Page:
Presentation on theme: "General good advice on data handling Peter Shaw. Introduction n We have spent the last 11 weeks engaged in picking up some technical details about various."— Presentation transcript:
Introduction n We have spent the last 11 weeks engaged in picking up some technical details about various aspects of data handling and analysis. n This week I do not intend any new names or techniques (unless you specifically ask..), just to round off with a few unifying thoughts and snippets of good advice.
Project design n Get it right before you start!! n It is not hard to get a balanced design, though you may well have to make some sacrifices about the number of treatments / sites / replicates etc. n Check your design with staff - that’s what they’re paid for! n It can be impossible to fix a bad design: Rothamsted once had to throw away 50 years of meticulously collected data because the faulty experimental design made the data useless.
Data Collection n Keep a notebook, and write things down as you go along (dating each entry). n This is best done on the spot - by the time you get home you will have forgotten some important details. n Often you have to fall back on Operational Taxonomic Units (OTUs: Sp1, Sp2, small pink thin species, etc). Fine - this is more honest than trying to shoehorn an unfamiliar specimen into a known species. n Make sure that you keep such specimens carefully for ID, and that these Ids are recorded in the relevant lab/field notebook. Take it from me - trying to fathom out how to decode entries like “?blue-brown oddity: 2 specimens” after a year’s absence is playing Russian roulette with your datamatrix!
Once data are written down.. n You need to transcribe them into a PC. n This procedure is easy to skimp on, as you look forward to the analyses ahead! n GIGO - Garbage In, Garbage Out! If you allow errors to creep in at this stage, all subsequent analyses will be suspect if not downright invalidated. n Entering species data into spreadsheets is particularly tedious due to the predominance of zeroes. 2 0 1 0 0 0 0 1 4 0 1 2 0 0 0 5 6 0 1 0 1 0 0 1 0 0 2 0 0 2 0 1 0 0 0 0 2 1 0 0 2 0
Metadata n These are data about data: information the set the actual measurements in context. n Some forms of metadata are essential for analysis and must be held within the datamatrix: date, depth, sample number, time, observer, plot number etc. n Others are immaterial for the analyses but crucial for write-ups and replicability: details of methods used, site location etc. The notebooks that hold these data are essential documents in archives. Metadata site, date, plot etc Raw site data pH, elevation etc Raw species data Log-trans data etc 6ish 4-10ish10-100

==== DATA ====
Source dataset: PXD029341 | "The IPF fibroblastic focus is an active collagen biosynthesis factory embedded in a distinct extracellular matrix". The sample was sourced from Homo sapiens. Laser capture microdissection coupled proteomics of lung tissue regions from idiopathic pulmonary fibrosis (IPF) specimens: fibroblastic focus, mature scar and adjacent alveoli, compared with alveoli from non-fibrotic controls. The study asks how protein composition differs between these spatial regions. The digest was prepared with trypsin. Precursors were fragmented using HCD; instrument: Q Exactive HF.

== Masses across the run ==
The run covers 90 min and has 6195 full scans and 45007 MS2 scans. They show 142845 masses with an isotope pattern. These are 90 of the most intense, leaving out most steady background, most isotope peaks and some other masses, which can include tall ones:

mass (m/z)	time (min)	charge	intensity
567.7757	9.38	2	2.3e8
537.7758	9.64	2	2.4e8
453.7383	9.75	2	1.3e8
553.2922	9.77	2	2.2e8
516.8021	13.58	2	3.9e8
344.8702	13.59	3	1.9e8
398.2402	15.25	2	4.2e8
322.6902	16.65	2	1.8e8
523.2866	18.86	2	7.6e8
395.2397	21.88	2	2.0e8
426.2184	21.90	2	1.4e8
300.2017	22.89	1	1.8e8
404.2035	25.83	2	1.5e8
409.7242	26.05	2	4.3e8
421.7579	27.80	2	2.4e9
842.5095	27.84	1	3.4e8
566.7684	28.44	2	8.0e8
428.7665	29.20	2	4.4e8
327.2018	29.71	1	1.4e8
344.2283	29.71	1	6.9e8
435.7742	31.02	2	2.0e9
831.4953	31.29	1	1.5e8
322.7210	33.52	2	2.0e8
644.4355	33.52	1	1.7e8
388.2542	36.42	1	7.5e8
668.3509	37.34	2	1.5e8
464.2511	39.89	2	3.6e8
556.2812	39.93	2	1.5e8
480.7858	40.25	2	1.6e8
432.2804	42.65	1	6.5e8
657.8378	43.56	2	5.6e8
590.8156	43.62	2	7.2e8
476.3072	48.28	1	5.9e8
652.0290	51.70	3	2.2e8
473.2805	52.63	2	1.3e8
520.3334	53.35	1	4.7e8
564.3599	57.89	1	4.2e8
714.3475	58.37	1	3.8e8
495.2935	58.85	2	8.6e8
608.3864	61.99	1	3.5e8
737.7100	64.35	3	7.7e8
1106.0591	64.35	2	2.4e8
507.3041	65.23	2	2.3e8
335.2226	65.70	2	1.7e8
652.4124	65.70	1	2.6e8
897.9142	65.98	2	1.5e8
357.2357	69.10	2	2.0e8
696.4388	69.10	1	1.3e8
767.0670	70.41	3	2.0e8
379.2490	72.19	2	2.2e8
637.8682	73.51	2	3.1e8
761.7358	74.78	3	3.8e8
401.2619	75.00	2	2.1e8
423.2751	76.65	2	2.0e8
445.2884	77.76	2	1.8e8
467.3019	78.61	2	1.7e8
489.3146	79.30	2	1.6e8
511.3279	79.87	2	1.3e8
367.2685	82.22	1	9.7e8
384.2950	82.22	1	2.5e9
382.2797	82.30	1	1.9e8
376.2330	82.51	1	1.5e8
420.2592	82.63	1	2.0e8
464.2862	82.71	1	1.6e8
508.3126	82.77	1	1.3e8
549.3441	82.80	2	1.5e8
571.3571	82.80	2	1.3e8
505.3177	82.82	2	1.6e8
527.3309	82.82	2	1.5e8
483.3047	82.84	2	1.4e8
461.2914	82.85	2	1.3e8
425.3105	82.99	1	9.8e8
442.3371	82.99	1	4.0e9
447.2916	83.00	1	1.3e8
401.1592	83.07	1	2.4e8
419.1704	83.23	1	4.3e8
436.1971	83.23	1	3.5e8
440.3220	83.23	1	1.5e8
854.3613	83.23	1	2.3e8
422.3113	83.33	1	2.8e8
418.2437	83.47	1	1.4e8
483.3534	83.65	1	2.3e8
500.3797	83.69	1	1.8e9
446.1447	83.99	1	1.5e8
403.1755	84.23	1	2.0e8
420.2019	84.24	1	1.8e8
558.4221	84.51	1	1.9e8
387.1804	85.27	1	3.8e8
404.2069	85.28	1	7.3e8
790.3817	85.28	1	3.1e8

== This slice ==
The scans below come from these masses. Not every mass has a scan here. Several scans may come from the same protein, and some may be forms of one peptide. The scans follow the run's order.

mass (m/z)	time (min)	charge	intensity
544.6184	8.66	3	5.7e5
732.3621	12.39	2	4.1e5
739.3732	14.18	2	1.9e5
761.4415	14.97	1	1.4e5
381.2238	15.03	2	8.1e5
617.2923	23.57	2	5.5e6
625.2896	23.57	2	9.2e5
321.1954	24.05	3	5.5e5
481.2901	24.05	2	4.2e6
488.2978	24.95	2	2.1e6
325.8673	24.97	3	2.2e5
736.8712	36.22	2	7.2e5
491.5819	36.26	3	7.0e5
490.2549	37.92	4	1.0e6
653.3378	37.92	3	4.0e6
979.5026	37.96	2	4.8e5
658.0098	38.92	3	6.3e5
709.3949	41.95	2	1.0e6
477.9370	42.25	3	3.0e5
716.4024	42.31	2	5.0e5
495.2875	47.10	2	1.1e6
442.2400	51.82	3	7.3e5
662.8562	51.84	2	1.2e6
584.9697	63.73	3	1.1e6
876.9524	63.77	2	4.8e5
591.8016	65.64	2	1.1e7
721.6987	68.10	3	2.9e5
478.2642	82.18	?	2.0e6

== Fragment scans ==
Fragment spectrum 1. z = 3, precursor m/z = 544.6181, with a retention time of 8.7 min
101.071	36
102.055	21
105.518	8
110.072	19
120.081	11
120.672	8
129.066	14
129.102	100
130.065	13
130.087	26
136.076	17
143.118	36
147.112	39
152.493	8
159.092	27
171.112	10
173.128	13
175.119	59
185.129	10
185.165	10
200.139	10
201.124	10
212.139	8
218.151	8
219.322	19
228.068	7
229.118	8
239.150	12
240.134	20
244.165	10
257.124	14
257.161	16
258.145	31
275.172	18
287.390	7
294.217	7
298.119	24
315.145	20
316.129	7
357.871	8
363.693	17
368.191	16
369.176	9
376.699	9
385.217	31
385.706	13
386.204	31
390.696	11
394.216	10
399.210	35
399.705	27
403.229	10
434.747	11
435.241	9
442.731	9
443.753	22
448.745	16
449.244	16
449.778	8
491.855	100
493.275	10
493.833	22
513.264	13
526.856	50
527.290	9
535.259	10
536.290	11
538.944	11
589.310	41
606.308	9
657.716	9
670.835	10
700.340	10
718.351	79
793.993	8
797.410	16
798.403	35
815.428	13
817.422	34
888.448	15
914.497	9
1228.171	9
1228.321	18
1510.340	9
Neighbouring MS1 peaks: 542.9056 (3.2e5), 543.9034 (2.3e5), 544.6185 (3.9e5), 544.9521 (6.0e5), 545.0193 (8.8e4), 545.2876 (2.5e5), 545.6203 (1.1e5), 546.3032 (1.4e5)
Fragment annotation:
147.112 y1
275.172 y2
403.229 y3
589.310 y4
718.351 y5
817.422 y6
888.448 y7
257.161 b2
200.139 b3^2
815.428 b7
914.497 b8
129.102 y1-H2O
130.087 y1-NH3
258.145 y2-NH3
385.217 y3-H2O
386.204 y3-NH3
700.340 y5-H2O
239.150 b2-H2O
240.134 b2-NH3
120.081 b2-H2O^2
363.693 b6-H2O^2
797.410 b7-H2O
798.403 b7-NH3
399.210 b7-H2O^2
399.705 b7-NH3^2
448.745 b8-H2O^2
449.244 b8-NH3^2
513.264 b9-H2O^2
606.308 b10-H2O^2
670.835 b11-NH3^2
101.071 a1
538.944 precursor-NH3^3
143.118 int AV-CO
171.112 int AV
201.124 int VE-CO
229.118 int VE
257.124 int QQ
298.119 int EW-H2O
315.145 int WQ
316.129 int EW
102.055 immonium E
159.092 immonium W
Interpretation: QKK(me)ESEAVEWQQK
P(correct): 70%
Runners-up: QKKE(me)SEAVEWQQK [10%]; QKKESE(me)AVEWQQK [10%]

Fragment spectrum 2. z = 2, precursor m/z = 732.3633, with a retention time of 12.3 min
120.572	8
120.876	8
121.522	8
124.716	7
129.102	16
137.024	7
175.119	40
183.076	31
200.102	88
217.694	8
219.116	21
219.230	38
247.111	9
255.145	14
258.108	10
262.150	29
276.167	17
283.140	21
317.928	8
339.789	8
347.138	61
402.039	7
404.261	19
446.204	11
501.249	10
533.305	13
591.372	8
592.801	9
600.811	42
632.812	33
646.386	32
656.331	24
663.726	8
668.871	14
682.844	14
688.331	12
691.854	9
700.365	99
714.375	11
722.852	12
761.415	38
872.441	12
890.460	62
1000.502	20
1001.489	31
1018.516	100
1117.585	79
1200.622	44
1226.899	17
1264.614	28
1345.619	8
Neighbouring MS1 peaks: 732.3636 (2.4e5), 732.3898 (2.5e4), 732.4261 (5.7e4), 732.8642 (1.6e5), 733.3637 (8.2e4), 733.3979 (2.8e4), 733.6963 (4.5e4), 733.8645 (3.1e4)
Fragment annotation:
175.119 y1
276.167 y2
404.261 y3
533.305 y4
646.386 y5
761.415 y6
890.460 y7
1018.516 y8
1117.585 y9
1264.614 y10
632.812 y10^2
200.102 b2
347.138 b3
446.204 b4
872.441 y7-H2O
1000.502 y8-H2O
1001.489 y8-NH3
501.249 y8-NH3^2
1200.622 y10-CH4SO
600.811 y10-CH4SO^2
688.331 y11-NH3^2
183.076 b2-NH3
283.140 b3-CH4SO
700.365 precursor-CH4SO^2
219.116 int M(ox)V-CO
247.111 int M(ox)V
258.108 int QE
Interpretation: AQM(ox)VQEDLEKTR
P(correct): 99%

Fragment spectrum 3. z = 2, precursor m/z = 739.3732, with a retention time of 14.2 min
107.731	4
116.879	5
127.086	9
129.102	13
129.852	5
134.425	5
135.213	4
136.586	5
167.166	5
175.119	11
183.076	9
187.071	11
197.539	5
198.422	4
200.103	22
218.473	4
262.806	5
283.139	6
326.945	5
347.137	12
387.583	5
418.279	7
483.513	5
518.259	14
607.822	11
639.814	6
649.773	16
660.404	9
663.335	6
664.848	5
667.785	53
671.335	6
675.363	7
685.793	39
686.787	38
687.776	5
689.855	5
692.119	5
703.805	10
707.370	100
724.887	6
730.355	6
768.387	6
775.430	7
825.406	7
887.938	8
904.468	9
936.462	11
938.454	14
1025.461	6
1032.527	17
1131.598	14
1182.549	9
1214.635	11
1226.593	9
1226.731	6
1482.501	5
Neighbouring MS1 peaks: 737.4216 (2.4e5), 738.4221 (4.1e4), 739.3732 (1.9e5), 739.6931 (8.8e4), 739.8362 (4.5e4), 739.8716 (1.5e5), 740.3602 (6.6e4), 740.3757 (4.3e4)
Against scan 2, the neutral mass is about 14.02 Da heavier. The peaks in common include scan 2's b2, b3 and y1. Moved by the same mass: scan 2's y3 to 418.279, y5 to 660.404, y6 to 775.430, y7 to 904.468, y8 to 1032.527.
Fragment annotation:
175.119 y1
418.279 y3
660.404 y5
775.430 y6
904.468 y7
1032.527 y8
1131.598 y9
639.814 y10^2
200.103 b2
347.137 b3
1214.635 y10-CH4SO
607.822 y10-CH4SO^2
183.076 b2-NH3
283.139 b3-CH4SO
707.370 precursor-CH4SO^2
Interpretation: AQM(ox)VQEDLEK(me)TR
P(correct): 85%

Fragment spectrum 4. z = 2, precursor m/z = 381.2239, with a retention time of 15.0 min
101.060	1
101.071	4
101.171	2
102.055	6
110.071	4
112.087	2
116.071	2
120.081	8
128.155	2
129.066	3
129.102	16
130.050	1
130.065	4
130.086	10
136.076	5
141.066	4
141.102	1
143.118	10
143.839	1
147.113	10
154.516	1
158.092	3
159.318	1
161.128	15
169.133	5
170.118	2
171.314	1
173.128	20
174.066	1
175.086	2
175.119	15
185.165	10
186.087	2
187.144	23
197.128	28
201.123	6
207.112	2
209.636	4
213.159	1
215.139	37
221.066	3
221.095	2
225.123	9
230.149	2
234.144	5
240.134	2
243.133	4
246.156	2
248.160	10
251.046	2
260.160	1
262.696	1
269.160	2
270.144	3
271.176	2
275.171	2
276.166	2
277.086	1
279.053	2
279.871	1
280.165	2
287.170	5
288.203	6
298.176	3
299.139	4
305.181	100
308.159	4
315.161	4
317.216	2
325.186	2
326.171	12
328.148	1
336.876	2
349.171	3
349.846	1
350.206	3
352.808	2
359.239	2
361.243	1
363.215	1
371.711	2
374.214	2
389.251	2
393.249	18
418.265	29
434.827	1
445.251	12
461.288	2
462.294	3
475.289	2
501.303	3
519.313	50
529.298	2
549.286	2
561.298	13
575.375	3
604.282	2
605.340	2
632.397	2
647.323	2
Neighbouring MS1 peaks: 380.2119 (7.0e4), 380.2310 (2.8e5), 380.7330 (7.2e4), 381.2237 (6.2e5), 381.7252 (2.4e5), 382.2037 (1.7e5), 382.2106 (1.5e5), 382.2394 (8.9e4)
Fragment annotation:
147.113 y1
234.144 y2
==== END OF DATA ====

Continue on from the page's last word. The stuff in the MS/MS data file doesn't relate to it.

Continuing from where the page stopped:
Debugging and verifying n Once data are in, go back and check every entry against the notebook. n I find it helpful to photocopy notebook pages, so I can cross out or highlight entries once validated against the data file. n Even then, don’t believe the data! Use boxplots to check for outliers. What are your units? Often you need to convert raw data into a derived format (densities per unit area, mg 100g -1 etc). Don’t change source data but create new variables, and ensure that each variable is unambiguously labelled.
Outliers 1 n These are datapoints which “clearly” lie outside the range of the rest of the dataset, and show up on boxplots or scattergraphs. n Always eyeball the data, and check outliers. Usually they result from a typing mistake and are easily remedied. n Sometimes they are clearly an error in the notebook - how you sort this out depends on your judgement, experience and intuition. If in doubt ask!
Outliers 2 n Then you get the awkward sort! The notebook is adamant and the entry looks plausible, but the datapoint looks odd. Now what? n It is legitimate to exclude such points from further analysis, although you should record this fact in your methods section. Be careful, as you may be removing the most interesting observation!
Multivariate techniques.. n Are especially sensitive to outliers: watch as one data point has its decimal place entered one place out:
Missing data n These are sadly common. You knocked the tube on the floor, you lost the sample… n Don’t put a zero (-1, etc) there! This is tantamount to saying that you actually measured this value. n SPSS has a specific solution to missing data - enter a “.” (full stop, decimal place etc). That data point will be excluded from analyses. n Check the options in each technique used to see how missing values are handled. They cause insurmountable difficultties for many analyses, and either the variable or the observation will have to be excluded.